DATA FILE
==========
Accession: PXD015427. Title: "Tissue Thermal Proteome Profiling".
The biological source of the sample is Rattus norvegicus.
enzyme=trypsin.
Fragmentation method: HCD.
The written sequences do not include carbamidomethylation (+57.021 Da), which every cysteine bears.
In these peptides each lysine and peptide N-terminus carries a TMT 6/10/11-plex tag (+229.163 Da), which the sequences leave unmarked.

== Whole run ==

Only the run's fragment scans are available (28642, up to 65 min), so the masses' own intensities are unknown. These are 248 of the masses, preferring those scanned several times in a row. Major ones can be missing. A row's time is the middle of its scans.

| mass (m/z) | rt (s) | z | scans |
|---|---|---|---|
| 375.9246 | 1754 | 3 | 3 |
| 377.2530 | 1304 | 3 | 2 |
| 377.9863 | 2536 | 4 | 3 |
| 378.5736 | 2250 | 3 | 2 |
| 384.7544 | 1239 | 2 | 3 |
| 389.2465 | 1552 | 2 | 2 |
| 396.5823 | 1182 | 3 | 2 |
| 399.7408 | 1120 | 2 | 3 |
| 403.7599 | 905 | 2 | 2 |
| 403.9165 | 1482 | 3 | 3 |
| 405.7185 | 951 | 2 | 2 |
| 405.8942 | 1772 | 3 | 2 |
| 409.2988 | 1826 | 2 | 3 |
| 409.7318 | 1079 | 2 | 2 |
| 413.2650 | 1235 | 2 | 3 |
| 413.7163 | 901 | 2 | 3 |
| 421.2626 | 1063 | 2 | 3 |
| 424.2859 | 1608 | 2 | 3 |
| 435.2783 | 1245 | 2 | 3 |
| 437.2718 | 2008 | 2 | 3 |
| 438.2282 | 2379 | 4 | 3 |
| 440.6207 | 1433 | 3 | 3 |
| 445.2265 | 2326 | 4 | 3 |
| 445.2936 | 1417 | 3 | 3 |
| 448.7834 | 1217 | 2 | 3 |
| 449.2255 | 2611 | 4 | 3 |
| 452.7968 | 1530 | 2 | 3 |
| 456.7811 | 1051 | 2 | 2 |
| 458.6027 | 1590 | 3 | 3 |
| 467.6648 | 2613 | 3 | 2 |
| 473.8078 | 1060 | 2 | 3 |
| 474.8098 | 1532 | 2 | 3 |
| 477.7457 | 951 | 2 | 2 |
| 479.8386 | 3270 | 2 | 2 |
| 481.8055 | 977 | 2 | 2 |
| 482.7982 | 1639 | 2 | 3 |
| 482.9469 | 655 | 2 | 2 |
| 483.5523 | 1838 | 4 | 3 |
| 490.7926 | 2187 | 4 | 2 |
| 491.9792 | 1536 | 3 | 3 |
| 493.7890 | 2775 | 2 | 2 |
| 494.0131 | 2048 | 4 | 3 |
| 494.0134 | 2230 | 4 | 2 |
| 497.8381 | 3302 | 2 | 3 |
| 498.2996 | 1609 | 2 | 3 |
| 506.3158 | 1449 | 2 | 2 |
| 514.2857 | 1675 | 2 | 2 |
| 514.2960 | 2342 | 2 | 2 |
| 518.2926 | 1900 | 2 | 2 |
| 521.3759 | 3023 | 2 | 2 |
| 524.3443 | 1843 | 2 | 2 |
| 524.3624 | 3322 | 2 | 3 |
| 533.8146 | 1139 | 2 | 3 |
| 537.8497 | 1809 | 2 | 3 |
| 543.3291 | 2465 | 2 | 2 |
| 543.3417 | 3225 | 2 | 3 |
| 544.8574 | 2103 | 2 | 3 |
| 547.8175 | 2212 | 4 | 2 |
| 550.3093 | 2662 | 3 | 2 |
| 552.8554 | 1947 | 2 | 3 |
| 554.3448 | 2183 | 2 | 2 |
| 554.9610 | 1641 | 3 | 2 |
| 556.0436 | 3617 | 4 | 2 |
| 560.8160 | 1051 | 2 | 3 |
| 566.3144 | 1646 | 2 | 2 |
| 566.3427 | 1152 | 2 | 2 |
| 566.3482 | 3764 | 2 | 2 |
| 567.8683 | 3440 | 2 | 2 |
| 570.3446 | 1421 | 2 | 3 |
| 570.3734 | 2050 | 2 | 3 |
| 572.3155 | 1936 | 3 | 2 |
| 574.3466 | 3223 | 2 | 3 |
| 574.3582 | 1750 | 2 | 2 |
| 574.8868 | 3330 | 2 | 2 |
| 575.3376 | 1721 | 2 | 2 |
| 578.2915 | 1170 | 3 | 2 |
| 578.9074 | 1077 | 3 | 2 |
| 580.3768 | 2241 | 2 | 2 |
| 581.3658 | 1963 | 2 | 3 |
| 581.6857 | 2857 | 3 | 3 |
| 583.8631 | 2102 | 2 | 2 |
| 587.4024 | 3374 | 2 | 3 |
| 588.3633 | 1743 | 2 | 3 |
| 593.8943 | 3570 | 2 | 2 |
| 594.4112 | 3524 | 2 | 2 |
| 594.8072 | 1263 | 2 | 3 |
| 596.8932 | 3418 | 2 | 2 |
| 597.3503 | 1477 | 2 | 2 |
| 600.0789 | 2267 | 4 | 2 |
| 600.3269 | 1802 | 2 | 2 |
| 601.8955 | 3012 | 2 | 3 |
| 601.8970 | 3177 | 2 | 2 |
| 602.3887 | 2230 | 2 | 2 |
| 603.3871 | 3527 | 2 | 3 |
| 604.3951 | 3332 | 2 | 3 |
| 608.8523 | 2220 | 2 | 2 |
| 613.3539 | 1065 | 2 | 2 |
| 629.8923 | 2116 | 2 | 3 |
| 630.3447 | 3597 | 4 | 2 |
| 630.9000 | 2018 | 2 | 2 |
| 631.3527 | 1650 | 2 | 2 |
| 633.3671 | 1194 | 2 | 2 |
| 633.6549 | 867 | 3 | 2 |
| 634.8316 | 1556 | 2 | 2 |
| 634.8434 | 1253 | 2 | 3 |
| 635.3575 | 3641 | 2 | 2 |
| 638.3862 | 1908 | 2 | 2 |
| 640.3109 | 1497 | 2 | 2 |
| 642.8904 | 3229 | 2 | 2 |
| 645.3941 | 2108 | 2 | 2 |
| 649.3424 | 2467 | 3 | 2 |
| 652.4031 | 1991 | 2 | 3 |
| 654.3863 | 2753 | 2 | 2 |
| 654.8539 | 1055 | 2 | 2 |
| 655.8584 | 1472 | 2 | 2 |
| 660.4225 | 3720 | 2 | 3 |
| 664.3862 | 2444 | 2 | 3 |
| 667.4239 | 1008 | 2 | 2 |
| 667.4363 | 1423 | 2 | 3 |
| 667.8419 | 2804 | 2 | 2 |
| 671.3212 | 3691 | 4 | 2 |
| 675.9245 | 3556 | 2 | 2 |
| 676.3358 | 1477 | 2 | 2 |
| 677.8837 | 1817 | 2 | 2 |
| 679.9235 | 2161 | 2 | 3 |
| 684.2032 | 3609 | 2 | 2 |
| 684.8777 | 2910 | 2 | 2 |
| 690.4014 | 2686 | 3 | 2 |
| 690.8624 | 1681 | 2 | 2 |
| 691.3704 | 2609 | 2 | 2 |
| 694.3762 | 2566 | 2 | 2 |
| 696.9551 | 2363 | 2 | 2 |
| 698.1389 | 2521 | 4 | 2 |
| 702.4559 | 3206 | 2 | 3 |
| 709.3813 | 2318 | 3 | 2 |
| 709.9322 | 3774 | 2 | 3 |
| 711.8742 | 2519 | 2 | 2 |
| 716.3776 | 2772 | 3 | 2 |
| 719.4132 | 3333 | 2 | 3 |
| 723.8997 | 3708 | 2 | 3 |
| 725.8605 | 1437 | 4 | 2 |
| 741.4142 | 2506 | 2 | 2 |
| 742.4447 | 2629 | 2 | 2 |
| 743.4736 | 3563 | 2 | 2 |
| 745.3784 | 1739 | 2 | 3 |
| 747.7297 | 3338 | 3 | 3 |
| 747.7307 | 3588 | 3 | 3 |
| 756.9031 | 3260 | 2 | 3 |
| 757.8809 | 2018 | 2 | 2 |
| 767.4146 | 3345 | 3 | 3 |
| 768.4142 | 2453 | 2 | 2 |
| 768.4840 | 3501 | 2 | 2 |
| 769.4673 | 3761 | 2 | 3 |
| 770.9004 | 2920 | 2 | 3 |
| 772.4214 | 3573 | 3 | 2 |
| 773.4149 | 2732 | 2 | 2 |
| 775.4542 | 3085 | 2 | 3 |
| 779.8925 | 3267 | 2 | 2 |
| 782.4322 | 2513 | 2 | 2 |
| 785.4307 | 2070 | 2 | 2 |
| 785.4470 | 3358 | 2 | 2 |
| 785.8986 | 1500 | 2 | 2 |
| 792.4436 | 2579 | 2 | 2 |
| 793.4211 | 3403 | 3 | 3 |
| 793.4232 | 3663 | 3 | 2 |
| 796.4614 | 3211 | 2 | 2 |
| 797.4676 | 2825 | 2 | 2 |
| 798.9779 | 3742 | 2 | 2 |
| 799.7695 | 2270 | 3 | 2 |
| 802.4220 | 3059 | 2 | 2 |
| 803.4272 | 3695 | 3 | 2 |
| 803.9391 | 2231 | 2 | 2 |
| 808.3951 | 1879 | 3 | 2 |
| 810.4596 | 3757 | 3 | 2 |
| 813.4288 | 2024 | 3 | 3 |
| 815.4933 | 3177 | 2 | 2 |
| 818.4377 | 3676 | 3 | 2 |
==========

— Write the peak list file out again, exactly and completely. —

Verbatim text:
Accession: PXD015427. Title: "Tissue Thermal Proteome Profiling".
The biological source of the sample is Rattus norvegicus.
enzyme=trypsin.
Fragmentation method: HCD.
The written sequences do not include carbamidomethylation (+57.021 Da), which every cysteine bears.
In these peptides each lysine and peptide N-terminus carries a TMT 6/10/11-plex tag (+229.163 Da), which the sequences leave unmarked.

== Whole run ==

Only the run's fragment scans are available (28642, up to 65 min), so the masses' own intensities are unknown. These are 248 of the masses, preferring those scanned several times in a row. Major ones can be missing. A row's time is the middle of its scans.

| mass (m/z) | rt (s) | z | scans |
|---|---|---|---|
| 375.9246 | 1754 | 3 | 3 |
| 377.2530 | 1304 | 3 | 2 |
| 377.9863 | 2536 | 4 | 3 |
| 378.5736 | 2250 | 3 | 2 |
| 384.7544 | 1239 | 2 | 3 |
| 389.2465 | 1552 | 2 | 2 |
| 396.5823 | 1182 | 3 | 2 |
| 399.7408 | 1120 | 2 | 3 |
| 403.7599 | 905 | 2 | 2 |
| 403.9165 | 1482 | 3 | 3 |
| 405.7185 | 951 | 2 | 2 |
| 405.8942 | 1772 | 3 | 2 |
| 409.2988 | 1826 | 2 | 3 |
| 409.7318 | 1079 | 2 | 2 |
| 413.2650 | 1235 | 2 | 3 |
| 413.7163 | 901 | 2 | 3 |
| 421.2626 | 1063 | 2 | 3 |
| 424.2859 | 1608 | 2 | 3 |
| 435.2783 | 1245 | 2 | 3 |
| 437.2718 | 2008 | 2 | 3 |
| 438.2282 | 2379 | 4 | 3 |
| 440.6207 | 1433 | 3 | 3 |
| 445.2265 | 2326 | 4 | 3 |
| 445.2936 | 1417 | 3 | 3 |
| 448.7834 | 1217 | 2 | 3 |
| 449.2255 | 2611 | 4 | 3 |
| 452.7968 | 1530 | 2 | 3 |
| 456.7811 | 1051 | 2 | 2 |
| 458.6027 | 1590 | 3 | 3 |
| 467.6648 | 2613 | 3 | 2 |
| 473.8078 | 1060 | 2 | 3 |
| 474.8098 | 1532 | 2 | 3 |
| 477.7457 | 951 | 2 | 2 |
| 479.8386 | 3270 | 2 | 2 |
| 481.8055 | 977 | 2 | 2 |
| 482.7982 | 1639 | 2 | 3 |
| 482.9469 | 655 | 2 | 2 |
| 483.5523 | 1838 | 4 | 3 |
| 490.7926 | 2187 | 4 | 2 |
| 491.9792 | 1536 | 3 | 3 |
| 493.7890 | 2775 | 2 | 2 |
| 494.0131 | 2048 | 4 | 3 |
| 494.0134 | 2230 | 4 | 2 |
| 497.8381 | 3302 | 2 | 3 |
| 498.2996 | 1609 | 2 | 3 |
| 506.3158 | 1449 | 2 | 2 |
| 514.2857 | 1675 | 2 | 2 |
| 514.2960 | 2342 | 2 | 2 |
| 518.2926 | 1900 | 2 | 2 |
| 521.3759 | 3023 | 2 | 2 |
| 524.3443 | 1843 | 2 | 2 |
| 524.3624 | 3322 | 2 | 3 |
| 533.8146 | 1139 | 2 | 3 |
| 537.8497 | 1809 | 2 | 3 |
| 543.3291 | 2465 | 2 | 2 |
| 543.3417 | 3225 | 2 | 3 |
| 544.8574 | 2103 | 2 | 3 |
| 547.8175 | 2212 | 4 | 2 |
| 550.3093 | 2662 | 3 | 2 |
| 552.8554 | 1947 | 2 | 3 |
| 554.3448 | 2183 | 2 | 2 |
| 554.9610 | 1641 | 3 | 2 |
| 556.0436 | 3617 | 4 | 2 |
| 560.8160 | 1051 | 2 | 3 |
| 566.3144 | 1646 | 2 | 2 |
| 566.3427 | 1152 | 2 | 2 |
| 566.3482 | 3764 | 2 | 2 |
| 567.8683 | 3440 | 2 | 2 |
| 570.3446 | 1421 | 2 | 3 |
| 570.3734 | 2050 | 2 | 3 |
| 572.3155 | 1936 | 3 | 2 |
| 574.3466 | 3223 | 2 | 3 |
| 574.3582 | 1750 | 2 | 2 |
| 574.8868 | 3330 | 2 | 2 |
| 575.3376 | 1721 | 2 | 2 |
| 578.2915 | 1170 | 3 | 2 |
| 578.9074 | 1077 | 3 | 2 |
| 580.3768 | 2241 | 2 | 2 |
| 581.3658 | 1963 | 2 | 3 |
| 581.6857 | 2857 | 3 | 3 |
| 583.8631 | 2102 | 2 | 2 |
| 587.4024 | 3374 | 2 | 3 |
| 588.3633 | 1743 | 2 | 3 |
| 593.8943 | 3570 | 2 | 2 |
| 594.4112 | 3524 | 2 | 2 |
| 594.8072 | 1263 | 2 | 3 |
| 596.8932 | 3418 | 2 | 2 |
| 597.3503 | 1477 | 2 | 2 |
| 600.0789 | 2267 | 4 | 2 |
| 600.3269 | 1802 | 2 | 2 |
| 601.8955 | 3012 | 2 | 3 |
| 601.8970 | 3177 | 2 | 2 |
| 602.3887 | 2230 | 2 | 2 |
| 603.3871 | 3527 | 2 | 3 |
| 604.3951 | 3332 | 2 | 3 |
| 608.8523 | 2220 | 2 | 2 |
| 613.3539 | 1065 | 2 | 2 |
| 629.8923 | 2116 | 2 | 3 |
| 630.3447 | 3597 | 4 | 2 |
| 630.9000 | 2018 | 2 | 2 |
| 631.3527 | 1650 | 2 | 2 |
| 633.3671 | 1194 | 2 | 2 |
| 633.6549 | 867 | 3 | 2 |
| 634.8316 | 1556 | 2 | 2 |
| 634.8434 | 1253 | 2 | 3 |
| 635.3575 | 3641 | 2 | 2 |
| 638.3862 | 1908 | 2 | 2 |
| 640.3109 | 1497 | 2 | 2 |
| 642.8904 | 3229 | 2 | 2 |
| 645.3941 | 2108 | 2 | 2 |
| 649.3424 | 2467 | 3 | 2 |
| 652.4031 | 1991 | 2 | 3 |
| 654.3863 | 2753 | 2 | 2 |
| 654.8539 | 1055 | 2 | 2 |
| 655.8584 | 1472 | 2 | 2 |
| 660.4225 | 3720 | 2 | 3 |
| 664.3862 | 2444 | 2 | 3 |
| 667.4239 | 1008 | 2 | 2 |
| 667.4363 | 1423 | 2 | 3 |
| 667.8419 | 2804 | 2 | 2 |
| 671.3212 | 3691 | 4 | 2 |
| 675.9245 | 3556 | 2 | 2 |
| 676.3358 | 1477 | 2 | 2 |
| 677.8837 | 1817 | 2 | 2 |
| 679.9235 | 2161 | 2 | 3 |
| 684.2032 | 3609 | 2 | 2 |
| 684.8777 | 2910 | 2 | 2 |
| 690.4014 | 2686 | 3 | 2 |
| 690.8624 | 1681 | 2 | 2 |
| 691.3704 | 2609 | 2 | 2 |
| 694.3762 | 2566 | 2 | 2 |
| 696.9551 | 2363 | 2 | 2 |
| 698.1389 | 2521 | 4 | 2 |
| 702.4559 | 3206 | 2 | 3 |
| 709.3813 | 2318 | 3 | 2 |
| 709.9322 | 3774 | 2 | 3 |
| 711.8742 | 2519 | 2 | 2 |
| 716.3776 | 2772 | 3 | 2 |
| 719.4132 | 3333 | 2 | 3 |
| 723.8997 | 3708 | 2 | 3 |
| 725.8605 | 1437 | 4 | 2 |
| 741.4142 | 2506 | 2 | 2 |
| 742.4447 | 2629 | 2 | 2 |
| 743.4736 | 3563 | 2 | 2 |
| 745.3784 | 1739 | 2 | 3 |
| 747.7297 | 3338 | 3 | 3 |
| 747.7307 | 3588 | 3 | 3 |
| 756.9031 | 3260 | 2 | 3 |
| 757.8809 | 2018 | 2 | 2 |
| 767.4146 | 3345 | 3 | 3 |
| 768.4142 | 2453 | 2 | 2 |
| 768.4840 | 3501 | 2 | 2 |
| 769.4673 | 3761 | 2 | 3 |
| 770.9004 | 2920 | 2 | 3 |
| 772.4214 | 3573 | 3 | 2 |
| 773.4149 | 2732 | 2 | 2 |
| 775.4542 | 3085 | 2 | 3 |
| 779.8925 | 3267 | 2 | 2 |
| 782.4322 | 2513 | 2 | 2 |
| 785.4307 | 2070 | 2 | 2 |
| 785.4470 | 3358 | 2 | 2 |
| 785.8986 | 1500 | 2 | 2 |
| 792.4436 | 2579 | 2 | 2 |
| 793.4211 | 3403 | 3 | 3 |
| 793.4232 | 3663 | 3 | 2 |
| 796.4614 | 3211 | 2 | 2 |
| 797.4676 | 2825 | 2 | 2 |
| 798.9779 | 3742 | 2 | 2 |
| 799.7695 | 2270 | 3 | 2 |
| 802.4220 | 3059 | 2 | 2 |
| 803.4272 | 3695 | 3 | 2 |
| 803.9391 | 2231 | 2 | 2 |
| 808.3951 | 1879 | 3 | 2 |
| 810.4596 | 3757 | 3 | 2 |
| 813.4288 | 2024 | 3 | 3 |
| 815.4933 | 3177 | 2 | 2 |
| 818.4377 | 3676 | 3 | 2 |